Now, you might think that I'm arguing to give in order to get. After all, if you're willing to indulge your partner, your partner will be more willing to do the same. And while that might be a byproduct of these indulgences, that's not why you do them. That kind of mercenary tit-for-tat relationship is not actually healthy. It turns every act into a transaction, and it cheapens your relationship.

No, the reason you want to indulge, pamper, or even spoil is because it makes you feel good. You should want to indulge this person for the sheer pleasure of giving them what they want. Seeing the love of your life smile, laugh, savor, and otherwise enjoy themselves should be your primary motivation.

This is a test, believe it or not, and it will tell you a lot about yourself and how you view this relationship. Do you indulge willingly or begrudgingly? Is this a person you want to pamper or are you only looking to be served? Your willingness to selflessly indulge is an indicator of whether you want to be in this current relationship.

Your job, in a long-term relationship, is to spoil the other person. That's your role. Your partner needs to know that you, above all others, will indulge them. When life is hard out in the world, when it seems everyone else is trying to suck the life out of them, you need to step up and restore life with a small, or sometimes large, indulgence. For no other reason than they need it.

Indulging is one way you show that you care and are always thinking about your partner. When you say "Yes, we can do this" or "Of course I'll make you your favorite meal," you are demonstrating that other-oriented perspective vital to a strong relationship. When that desire and willingness to indulge goes away, that's a problem.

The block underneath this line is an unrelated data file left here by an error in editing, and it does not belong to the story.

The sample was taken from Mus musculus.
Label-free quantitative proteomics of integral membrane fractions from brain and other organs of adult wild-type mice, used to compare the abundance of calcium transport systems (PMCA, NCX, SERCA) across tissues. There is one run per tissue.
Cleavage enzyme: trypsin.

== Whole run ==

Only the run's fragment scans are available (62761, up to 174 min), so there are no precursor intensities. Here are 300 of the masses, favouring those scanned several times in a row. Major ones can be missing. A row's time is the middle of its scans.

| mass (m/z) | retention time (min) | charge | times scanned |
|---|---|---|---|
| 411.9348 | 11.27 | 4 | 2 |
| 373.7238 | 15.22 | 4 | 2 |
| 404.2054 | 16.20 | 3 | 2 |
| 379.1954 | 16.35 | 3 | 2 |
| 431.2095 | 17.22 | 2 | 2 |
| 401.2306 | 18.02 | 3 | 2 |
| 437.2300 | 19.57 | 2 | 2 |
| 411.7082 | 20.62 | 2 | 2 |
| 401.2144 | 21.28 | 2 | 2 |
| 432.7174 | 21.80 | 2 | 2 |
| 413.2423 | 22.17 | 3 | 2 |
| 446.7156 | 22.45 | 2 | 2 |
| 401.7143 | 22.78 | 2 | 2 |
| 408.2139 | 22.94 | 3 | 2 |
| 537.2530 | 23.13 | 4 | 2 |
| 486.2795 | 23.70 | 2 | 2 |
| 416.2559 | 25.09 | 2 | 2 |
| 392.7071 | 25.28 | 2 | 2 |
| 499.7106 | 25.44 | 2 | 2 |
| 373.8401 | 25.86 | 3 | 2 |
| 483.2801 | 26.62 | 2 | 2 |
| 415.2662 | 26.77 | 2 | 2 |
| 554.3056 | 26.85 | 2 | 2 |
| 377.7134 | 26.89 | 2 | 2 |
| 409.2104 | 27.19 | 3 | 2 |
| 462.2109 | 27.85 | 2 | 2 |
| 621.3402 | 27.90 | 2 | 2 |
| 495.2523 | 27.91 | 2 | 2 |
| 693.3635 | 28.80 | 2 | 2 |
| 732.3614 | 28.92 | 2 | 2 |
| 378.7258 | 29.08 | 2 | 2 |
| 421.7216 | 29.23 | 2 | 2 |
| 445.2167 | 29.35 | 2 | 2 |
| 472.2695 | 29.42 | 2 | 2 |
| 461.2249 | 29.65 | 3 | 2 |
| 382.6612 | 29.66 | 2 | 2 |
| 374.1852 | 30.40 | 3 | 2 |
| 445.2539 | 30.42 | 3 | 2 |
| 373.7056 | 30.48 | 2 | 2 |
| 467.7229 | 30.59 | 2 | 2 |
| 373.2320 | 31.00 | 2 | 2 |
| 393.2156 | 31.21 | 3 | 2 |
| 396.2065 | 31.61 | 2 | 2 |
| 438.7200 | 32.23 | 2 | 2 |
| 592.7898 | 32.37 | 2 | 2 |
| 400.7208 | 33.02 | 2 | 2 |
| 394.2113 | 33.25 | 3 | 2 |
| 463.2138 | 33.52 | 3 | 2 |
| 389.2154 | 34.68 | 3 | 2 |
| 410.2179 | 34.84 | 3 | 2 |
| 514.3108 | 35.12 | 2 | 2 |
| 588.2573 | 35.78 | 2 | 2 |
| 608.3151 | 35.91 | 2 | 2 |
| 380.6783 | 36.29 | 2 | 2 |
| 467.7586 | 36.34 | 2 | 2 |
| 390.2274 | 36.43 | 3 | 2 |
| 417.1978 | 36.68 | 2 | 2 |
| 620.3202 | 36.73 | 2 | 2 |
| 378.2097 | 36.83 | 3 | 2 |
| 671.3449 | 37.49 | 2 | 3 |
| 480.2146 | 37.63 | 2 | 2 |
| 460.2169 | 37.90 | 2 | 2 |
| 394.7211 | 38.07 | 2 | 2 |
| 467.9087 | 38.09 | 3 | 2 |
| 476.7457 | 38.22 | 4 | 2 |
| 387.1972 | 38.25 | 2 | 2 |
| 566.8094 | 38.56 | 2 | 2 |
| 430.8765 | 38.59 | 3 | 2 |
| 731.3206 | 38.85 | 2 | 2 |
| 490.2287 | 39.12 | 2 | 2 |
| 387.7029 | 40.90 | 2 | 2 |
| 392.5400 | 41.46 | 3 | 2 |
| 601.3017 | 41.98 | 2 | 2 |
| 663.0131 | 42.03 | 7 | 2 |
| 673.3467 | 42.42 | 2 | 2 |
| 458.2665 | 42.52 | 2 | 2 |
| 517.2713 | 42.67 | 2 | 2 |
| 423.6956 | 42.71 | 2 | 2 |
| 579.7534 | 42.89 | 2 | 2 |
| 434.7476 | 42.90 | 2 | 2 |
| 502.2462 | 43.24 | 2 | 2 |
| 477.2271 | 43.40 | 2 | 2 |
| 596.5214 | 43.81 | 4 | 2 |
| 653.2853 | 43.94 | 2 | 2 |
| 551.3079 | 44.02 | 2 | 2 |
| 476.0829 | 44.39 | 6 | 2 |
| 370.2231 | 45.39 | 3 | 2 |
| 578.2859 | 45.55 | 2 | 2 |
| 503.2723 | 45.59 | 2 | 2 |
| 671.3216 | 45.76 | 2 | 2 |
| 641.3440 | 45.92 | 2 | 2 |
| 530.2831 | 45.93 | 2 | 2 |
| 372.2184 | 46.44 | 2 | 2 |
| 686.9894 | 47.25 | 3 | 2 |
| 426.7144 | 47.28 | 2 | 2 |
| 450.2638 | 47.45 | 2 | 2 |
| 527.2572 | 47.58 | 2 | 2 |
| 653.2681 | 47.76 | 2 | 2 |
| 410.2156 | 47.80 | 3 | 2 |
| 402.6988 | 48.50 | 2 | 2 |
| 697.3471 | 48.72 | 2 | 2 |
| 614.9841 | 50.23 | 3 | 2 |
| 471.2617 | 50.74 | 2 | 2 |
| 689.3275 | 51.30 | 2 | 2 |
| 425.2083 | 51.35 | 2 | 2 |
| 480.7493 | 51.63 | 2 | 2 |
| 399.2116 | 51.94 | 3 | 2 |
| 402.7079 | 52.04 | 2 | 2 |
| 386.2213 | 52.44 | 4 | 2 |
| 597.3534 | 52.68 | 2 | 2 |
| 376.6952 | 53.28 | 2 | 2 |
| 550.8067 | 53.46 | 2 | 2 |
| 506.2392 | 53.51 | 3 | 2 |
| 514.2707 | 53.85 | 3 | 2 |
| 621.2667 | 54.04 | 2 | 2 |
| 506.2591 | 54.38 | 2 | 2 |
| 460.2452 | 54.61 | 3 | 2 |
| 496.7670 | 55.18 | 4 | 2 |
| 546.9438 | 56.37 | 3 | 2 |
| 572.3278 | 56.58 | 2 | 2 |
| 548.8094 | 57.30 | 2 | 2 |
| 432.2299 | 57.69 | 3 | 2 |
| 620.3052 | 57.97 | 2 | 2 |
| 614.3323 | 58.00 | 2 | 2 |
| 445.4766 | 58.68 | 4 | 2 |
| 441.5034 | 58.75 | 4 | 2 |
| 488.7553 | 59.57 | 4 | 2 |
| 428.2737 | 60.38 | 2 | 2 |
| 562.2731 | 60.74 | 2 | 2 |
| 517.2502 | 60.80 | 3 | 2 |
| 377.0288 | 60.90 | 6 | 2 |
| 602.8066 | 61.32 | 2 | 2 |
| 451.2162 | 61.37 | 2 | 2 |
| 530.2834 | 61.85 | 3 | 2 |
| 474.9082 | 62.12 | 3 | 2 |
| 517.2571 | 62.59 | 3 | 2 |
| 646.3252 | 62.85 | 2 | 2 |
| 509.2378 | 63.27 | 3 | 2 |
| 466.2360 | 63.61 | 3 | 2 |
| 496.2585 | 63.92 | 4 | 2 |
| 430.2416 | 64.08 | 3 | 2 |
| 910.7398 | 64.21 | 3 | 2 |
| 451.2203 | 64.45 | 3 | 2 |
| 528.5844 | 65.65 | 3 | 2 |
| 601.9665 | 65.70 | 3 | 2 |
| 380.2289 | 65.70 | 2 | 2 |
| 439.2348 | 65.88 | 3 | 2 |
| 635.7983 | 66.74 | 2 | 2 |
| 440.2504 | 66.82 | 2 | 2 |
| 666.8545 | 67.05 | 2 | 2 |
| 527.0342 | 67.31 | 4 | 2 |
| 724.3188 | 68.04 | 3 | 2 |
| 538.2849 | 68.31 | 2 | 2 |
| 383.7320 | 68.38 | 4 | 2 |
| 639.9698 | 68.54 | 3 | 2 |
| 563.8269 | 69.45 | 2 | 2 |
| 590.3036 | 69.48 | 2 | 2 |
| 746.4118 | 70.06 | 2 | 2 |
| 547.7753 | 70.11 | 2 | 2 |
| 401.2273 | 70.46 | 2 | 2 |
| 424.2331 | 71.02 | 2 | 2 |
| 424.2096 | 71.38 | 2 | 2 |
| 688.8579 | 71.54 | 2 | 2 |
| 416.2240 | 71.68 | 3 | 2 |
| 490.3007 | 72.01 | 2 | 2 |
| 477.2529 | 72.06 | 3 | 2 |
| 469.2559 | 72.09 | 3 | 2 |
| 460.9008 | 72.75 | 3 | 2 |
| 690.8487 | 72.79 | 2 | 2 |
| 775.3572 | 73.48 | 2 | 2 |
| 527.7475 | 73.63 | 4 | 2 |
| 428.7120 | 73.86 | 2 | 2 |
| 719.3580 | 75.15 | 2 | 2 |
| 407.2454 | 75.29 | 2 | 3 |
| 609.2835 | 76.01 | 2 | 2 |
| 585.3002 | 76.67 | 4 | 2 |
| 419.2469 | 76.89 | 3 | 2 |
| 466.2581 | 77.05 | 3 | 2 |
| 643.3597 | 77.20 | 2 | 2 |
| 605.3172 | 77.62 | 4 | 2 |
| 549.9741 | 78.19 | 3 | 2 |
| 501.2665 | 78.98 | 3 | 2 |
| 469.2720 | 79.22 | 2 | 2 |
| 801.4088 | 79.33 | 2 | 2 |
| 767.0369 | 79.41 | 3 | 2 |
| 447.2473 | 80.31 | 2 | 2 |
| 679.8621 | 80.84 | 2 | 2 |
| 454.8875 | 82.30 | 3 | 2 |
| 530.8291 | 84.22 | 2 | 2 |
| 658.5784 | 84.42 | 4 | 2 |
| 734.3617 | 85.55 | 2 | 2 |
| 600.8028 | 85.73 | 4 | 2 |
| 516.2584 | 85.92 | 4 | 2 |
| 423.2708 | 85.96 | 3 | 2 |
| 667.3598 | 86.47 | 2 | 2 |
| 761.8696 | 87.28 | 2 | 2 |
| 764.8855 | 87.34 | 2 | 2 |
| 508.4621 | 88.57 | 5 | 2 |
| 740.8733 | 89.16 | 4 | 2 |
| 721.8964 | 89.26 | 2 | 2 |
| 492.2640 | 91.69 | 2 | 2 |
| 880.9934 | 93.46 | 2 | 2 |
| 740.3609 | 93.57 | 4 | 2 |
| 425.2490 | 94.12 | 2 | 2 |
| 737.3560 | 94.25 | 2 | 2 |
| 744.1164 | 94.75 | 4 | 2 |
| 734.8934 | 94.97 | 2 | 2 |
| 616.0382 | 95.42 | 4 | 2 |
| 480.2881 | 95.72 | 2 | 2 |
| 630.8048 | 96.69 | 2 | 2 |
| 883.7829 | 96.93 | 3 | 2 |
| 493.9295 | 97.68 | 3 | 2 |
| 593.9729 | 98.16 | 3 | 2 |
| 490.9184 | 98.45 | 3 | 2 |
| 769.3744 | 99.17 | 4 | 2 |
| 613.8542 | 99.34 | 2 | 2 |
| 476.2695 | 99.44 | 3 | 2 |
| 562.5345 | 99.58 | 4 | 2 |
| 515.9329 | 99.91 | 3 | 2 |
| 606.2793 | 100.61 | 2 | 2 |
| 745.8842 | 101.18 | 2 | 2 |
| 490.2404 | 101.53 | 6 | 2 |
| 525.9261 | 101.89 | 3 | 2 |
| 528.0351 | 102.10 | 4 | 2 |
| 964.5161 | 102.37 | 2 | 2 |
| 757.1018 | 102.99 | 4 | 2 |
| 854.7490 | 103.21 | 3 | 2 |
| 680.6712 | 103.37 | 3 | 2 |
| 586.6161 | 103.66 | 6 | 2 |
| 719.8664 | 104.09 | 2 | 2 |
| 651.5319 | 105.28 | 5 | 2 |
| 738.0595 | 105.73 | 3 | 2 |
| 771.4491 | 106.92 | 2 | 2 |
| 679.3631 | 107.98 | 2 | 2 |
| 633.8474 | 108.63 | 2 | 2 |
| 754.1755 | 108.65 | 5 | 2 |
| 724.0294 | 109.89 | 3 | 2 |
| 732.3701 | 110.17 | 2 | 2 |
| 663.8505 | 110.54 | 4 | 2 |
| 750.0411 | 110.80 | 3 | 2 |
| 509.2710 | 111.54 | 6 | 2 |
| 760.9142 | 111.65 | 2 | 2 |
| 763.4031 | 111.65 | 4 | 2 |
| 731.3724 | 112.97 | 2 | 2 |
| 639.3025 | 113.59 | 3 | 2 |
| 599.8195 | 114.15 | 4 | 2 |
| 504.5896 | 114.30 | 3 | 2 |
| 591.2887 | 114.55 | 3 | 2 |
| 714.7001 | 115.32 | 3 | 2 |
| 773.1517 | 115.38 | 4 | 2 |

Ask yourself this. Do you want to indulge this person, or does indulging them grate on you? Because if you find that you don't want to indulge at all, that might be a sign that this will not be a long-term relationship. There are many tests of compatibility in relationships, and how you feel about indulging your partner is one of those signs.

Of course, we need to understand that part of a healthy relationship is putting limits on these indulgences. Just as it's unhealthy to only look for what you can get out of a relationship, it's equally unhealthy to constantly indulge. You shouldn't buy presents every single day or make every night a spectacular date night, because that becomes less about indulgence and more about trying to buy this person's affections. If they only stick around because you indulge them, it isn't a healthy relationship.

You can't go so far on the indulgences that you lose yourself, your only purpose to give, give, give. You are an equal part of this relationship, and it should still function in a healthy and productive manner without an indulgence. This is another test for the relationship. Can it survive when you don't indulge for once? A healthy relationship appreciates indulgences but doesn't dissolve without them.

A healthy relationship is also a two-way street of indulgences. While you don't want to indulge for the sole purpose of getting something back, it's not unreasonable to expect that your partner indulge you with the same consistency as you indulge them. Does your partner want to make you happy? Does your happiness matter to them? Are they willing to put a lot of effort into these indulgences?

Ultimately you will have to be the judge, as everyone has different preferences. You do have the right in a relationship to expect the other person to invest as much as you invest. You should expect the one you are with to be the person who is willing to indulge you. After all, if the two of you can't indulge each other, who will?

Indulging each other is not the only factor of a healthy relationship, but it does play a part. Being able to do it right shows that you truly know your significant other and are invested in the relationship. If you haven't indulged your partner in a while, or if you've never done so, give it a shot. It might invigorate the relationship, or at the very least, you'll find that you get just as much pleasure indulging as your partner does being indulged.